It’s 1955. Dwight Eisenhower is in the White House, James Dean is the movie matinee idol, and the Brooklyn Dodgers finally win the World Series. In Warren, Rhode Island, designer and boatbuilder Nick Potter is finishing a new powerboat based on the traditional New England lobstering and fishing boats he knows so well.
It’s a simple craft with a single engine and lots of cockpit space — seaworthy and with salty good looks. It’s the Dyer 29, and it will outlast them all.
Still available nearly 60 years later from the company that built the first one — The Anchorage — the Dyer 29 is thought to be the oldest continuously produced powerboat in the United States. “The next one out of the mold will be No. 356,” says Tad Jones, the company president and grandson of founder Bill Dyer.
There was nothing radical or unusual about the design back in 1955 — or now. In fact, Potter’s boat reflected the tastes of the time for small, easily powered fishing boats that could work the coast and rivers for stripers and bluefish, and perhaps handle lobstering, as well.
The semidisplacement fiberglass hull — 28 feet, 9 inches overall — has a tall bow with a sharp entry that flattens to a broad transom. A full-length keel offers stability and protects the prop and rudder. A single engine gives the boat a 15- to 17-knot cruise, with a top end of about 20 knots (depending on the size of the power plant).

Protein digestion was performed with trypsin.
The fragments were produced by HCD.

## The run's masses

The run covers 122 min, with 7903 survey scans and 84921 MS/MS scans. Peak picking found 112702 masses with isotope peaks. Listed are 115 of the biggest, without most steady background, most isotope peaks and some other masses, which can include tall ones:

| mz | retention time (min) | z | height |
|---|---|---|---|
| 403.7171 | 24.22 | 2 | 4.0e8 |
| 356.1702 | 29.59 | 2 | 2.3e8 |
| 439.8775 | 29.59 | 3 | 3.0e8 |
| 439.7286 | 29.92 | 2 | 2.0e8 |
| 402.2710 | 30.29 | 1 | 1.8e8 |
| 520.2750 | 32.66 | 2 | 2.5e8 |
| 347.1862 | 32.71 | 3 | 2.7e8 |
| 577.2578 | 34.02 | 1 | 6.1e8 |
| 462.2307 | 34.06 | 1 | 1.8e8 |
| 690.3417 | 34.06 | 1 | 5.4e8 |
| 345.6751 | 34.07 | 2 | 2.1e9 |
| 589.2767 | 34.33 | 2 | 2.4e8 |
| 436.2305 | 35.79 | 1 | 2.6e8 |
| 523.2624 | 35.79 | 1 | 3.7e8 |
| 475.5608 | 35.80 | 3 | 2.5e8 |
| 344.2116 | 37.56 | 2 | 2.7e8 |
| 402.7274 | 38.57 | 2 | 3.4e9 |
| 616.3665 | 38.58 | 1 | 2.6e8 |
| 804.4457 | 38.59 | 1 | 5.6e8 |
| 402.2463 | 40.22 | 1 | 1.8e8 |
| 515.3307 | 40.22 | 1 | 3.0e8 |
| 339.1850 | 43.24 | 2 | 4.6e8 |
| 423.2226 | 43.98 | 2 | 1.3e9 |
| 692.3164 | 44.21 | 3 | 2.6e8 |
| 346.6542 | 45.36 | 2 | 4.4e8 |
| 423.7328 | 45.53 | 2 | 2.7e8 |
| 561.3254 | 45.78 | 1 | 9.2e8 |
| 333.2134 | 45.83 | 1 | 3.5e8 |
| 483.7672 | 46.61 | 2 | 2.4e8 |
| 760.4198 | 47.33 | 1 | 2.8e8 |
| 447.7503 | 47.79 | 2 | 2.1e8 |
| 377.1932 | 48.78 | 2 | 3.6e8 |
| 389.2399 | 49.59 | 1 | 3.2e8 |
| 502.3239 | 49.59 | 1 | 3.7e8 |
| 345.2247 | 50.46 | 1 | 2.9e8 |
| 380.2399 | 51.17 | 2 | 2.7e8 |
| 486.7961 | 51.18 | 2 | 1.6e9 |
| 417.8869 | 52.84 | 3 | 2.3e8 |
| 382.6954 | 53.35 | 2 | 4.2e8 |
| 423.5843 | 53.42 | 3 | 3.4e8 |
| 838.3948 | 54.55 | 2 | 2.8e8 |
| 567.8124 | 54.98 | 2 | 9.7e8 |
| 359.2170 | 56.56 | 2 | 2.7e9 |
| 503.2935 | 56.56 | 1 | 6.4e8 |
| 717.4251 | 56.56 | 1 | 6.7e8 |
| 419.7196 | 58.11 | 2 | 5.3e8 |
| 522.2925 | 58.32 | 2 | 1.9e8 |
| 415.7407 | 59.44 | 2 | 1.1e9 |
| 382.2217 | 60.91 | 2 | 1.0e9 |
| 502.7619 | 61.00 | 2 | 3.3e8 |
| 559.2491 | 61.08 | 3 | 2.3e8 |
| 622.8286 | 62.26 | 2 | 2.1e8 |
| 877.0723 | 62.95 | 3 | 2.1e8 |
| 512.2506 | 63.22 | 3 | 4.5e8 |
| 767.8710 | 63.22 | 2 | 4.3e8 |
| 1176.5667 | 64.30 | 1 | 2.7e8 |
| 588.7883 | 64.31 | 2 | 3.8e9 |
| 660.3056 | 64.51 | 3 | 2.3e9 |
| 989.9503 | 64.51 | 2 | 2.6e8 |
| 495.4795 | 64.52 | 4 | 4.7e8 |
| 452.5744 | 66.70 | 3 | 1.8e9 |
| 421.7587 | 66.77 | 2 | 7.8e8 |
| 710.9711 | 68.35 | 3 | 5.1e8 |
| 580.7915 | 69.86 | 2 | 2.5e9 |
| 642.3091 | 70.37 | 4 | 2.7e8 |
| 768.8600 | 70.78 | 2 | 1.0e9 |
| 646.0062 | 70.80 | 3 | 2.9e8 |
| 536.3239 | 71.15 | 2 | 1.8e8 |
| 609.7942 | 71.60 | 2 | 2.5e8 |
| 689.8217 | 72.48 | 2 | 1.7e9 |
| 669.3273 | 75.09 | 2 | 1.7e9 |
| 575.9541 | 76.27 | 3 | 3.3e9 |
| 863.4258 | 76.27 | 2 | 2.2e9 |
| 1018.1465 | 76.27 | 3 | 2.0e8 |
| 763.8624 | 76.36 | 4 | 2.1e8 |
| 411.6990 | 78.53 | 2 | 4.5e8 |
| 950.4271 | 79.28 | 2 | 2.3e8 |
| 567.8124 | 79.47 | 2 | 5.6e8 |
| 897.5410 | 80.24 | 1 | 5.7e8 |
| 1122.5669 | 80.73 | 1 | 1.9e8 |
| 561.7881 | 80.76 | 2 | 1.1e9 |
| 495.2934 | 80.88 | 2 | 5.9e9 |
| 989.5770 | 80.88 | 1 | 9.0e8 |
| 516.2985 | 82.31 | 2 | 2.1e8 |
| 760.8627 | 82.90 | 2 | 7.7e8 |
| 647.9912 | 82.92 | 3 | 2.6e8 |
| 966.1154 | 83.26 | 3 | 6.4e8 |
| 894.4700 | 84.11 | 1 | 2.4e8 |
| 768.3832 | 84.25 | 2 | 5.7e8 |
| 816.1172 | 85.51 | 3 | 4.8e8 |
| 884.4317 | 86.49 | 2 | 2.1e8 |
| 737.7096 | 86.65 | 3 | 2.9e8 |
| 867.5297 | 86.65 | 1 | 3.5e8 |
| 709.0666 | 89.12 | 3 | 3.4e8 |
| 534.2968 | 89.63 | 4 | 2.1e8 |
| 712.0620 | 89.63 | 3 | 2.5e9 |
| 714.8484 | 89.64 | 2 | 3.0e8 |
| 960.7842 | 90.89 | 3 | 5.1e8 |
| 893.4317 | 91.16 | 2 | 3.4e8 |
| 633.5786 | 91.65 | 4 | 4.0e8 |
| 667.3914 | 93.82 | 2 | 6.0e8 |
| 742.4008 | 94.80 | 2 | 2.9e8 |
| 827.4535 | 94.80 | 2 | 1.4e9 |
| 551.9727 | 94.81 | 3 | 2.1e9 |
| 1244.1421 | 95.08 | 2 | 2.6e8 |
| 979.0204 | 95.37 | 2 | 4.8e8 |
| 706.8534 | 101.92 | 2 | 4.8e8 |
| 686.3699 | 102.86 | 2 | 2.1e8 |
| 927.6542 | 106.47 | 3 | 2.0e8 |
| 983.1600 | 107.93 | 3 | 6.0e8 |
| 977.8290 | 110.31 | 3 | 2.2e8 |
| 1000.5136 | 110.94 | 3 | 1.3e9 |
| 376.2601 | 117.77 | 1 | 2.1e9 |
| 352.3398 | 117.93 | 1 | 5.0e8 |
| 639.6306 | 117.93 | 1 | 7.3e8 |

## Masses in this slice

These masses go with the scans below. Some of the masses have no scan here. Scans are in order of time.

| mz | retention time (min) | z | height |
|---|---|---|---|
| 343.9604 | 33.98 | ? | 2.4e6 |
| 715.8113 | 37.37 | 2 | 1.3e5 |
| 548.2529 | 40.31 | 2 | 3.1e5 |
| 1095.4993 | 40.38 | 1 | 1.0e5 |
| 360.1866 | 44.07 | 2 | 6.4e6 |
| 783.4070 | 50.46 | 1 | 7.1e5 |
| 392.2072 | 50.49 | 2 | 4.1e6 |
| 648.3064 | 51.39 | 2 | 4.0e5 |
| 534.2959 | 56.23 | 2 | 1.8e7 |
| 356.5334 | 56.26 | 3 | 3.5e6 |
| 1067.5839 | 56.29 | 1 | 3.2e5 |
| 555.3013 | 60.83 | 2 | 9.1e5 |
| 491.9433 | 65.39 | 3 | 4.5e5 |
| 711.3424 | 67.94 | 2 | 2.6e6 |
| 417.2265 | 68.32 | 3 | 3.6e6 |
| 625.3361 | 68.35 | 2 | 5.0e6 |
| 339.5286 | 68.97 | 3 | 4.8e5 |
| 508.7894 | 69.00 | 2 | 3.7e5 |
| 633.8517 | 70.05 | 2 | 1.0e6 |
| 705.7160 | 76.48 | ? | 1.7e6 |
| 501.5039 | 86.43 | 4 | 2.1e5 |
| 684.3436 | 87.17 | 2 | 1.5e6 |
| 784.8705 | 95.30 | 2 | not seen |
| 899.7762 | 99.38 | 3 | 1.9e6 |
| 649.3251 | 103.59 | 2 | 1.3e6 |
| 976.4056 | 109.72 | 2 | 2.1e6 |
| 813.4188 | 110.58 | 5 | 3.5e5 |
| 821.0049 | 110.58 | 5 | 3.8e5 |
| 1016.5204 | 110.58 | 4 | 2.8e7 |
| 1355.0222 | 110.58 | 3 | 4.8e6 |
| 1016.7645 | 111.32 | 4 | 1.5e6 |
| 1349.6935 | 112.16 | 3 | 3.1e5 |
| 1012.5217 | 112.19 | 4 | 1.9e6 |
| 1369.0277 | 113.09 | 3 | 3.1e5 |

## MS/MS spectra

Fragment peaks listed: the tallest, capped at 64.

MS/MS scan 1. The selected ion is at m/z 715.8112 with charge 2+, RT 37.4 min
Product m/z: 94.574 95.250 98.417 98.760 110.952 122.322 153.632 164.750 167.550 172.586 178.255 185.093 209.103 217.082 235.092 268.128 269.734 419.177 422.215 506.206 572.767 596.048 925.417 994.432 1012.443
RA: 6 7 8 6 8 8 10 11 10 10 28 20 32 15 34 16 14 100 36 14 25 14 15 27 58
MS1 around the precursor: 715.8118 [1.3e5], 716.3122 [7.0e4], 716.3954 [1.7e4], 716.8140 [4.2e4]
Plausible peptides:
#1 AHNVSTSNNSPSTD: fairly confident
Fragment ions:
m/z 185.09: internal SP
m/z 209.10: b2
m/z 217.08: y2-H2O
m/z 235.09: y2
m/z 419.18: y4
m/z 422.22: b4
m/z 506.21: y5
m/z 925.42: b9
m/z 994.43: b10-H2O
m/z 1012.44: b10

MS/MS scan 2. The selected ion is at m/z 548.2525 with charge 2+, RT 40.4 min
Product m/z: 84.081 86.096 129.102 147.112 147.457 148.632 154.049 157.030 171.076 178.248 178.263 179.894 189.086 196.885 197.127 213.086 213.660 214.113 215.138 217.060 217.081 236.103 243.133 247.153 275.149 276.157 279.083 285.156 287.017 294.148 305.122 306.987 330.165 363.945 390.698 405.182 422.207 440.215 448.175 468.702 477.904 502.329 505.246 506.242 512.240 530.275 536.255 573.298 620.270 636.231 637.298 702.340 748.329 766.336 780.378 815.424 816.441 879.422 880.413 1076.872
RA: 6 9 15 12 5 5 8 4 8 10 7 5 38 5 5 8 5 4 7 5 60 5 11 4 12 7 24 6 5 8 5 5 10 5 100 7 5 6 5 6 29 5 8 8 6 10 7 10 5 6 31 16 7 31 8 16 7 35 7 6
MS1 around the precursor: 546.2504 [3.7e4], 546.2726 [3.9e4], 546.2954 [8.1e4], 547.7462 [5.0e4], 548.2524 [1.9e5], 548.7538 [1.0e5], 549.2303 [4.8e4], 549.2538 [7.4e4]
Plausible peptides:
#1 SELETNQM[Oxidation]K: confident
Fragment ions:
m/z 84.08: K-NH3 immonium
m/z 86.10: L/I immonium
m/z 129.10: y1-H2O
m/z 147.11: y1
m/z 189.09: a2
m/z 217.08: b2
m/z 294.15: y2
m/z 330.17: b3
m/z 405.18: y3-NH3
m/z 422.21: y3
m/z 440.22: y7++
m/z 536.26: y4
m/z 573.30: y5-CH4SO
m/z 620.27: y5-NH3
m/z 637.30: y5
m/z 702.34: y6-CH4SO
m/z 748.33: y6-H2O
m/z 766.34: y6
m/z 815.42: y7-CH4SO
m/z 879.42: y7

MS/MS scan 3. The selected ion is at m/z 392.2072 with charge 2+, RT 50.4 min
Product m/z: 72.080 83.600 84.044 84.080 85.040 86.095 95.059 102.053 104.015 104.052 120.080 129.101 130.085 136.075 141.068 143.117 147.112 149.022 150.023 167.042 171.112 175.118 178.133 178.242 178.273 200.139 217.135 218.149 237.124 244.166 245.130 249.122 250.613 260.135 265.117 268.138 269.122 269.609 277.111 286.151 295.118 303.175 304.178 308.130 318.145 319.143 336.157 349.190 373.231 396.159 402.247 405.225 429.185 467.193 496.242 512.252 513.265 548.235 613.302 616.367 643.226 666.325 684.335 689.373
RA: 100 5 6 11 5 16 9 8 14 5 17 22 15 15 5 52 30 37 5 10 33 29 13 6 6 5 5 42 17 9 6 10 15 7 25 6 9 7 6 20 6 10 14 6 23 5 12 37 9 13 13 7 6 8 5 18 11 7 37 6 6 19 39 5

The boat has been configured in several flush-deck and trunk cabin models, with modest interiors featuring a V-berth and a small galley. Early trunk-cabin models had a dinette on the starboard side and a marine head beneath the V-berth. An enclosed head replaced the dinette on later models. A center console version also has been offered.
The Dyer 29 is not the only history-making boat in The Anchorage’s fleet. The 9-foot fiberglass Dyer Dhow, designed by Dyer, dates from 1949 and is the oldest continuously built fiberglass boat of any kind.
November 2014 issue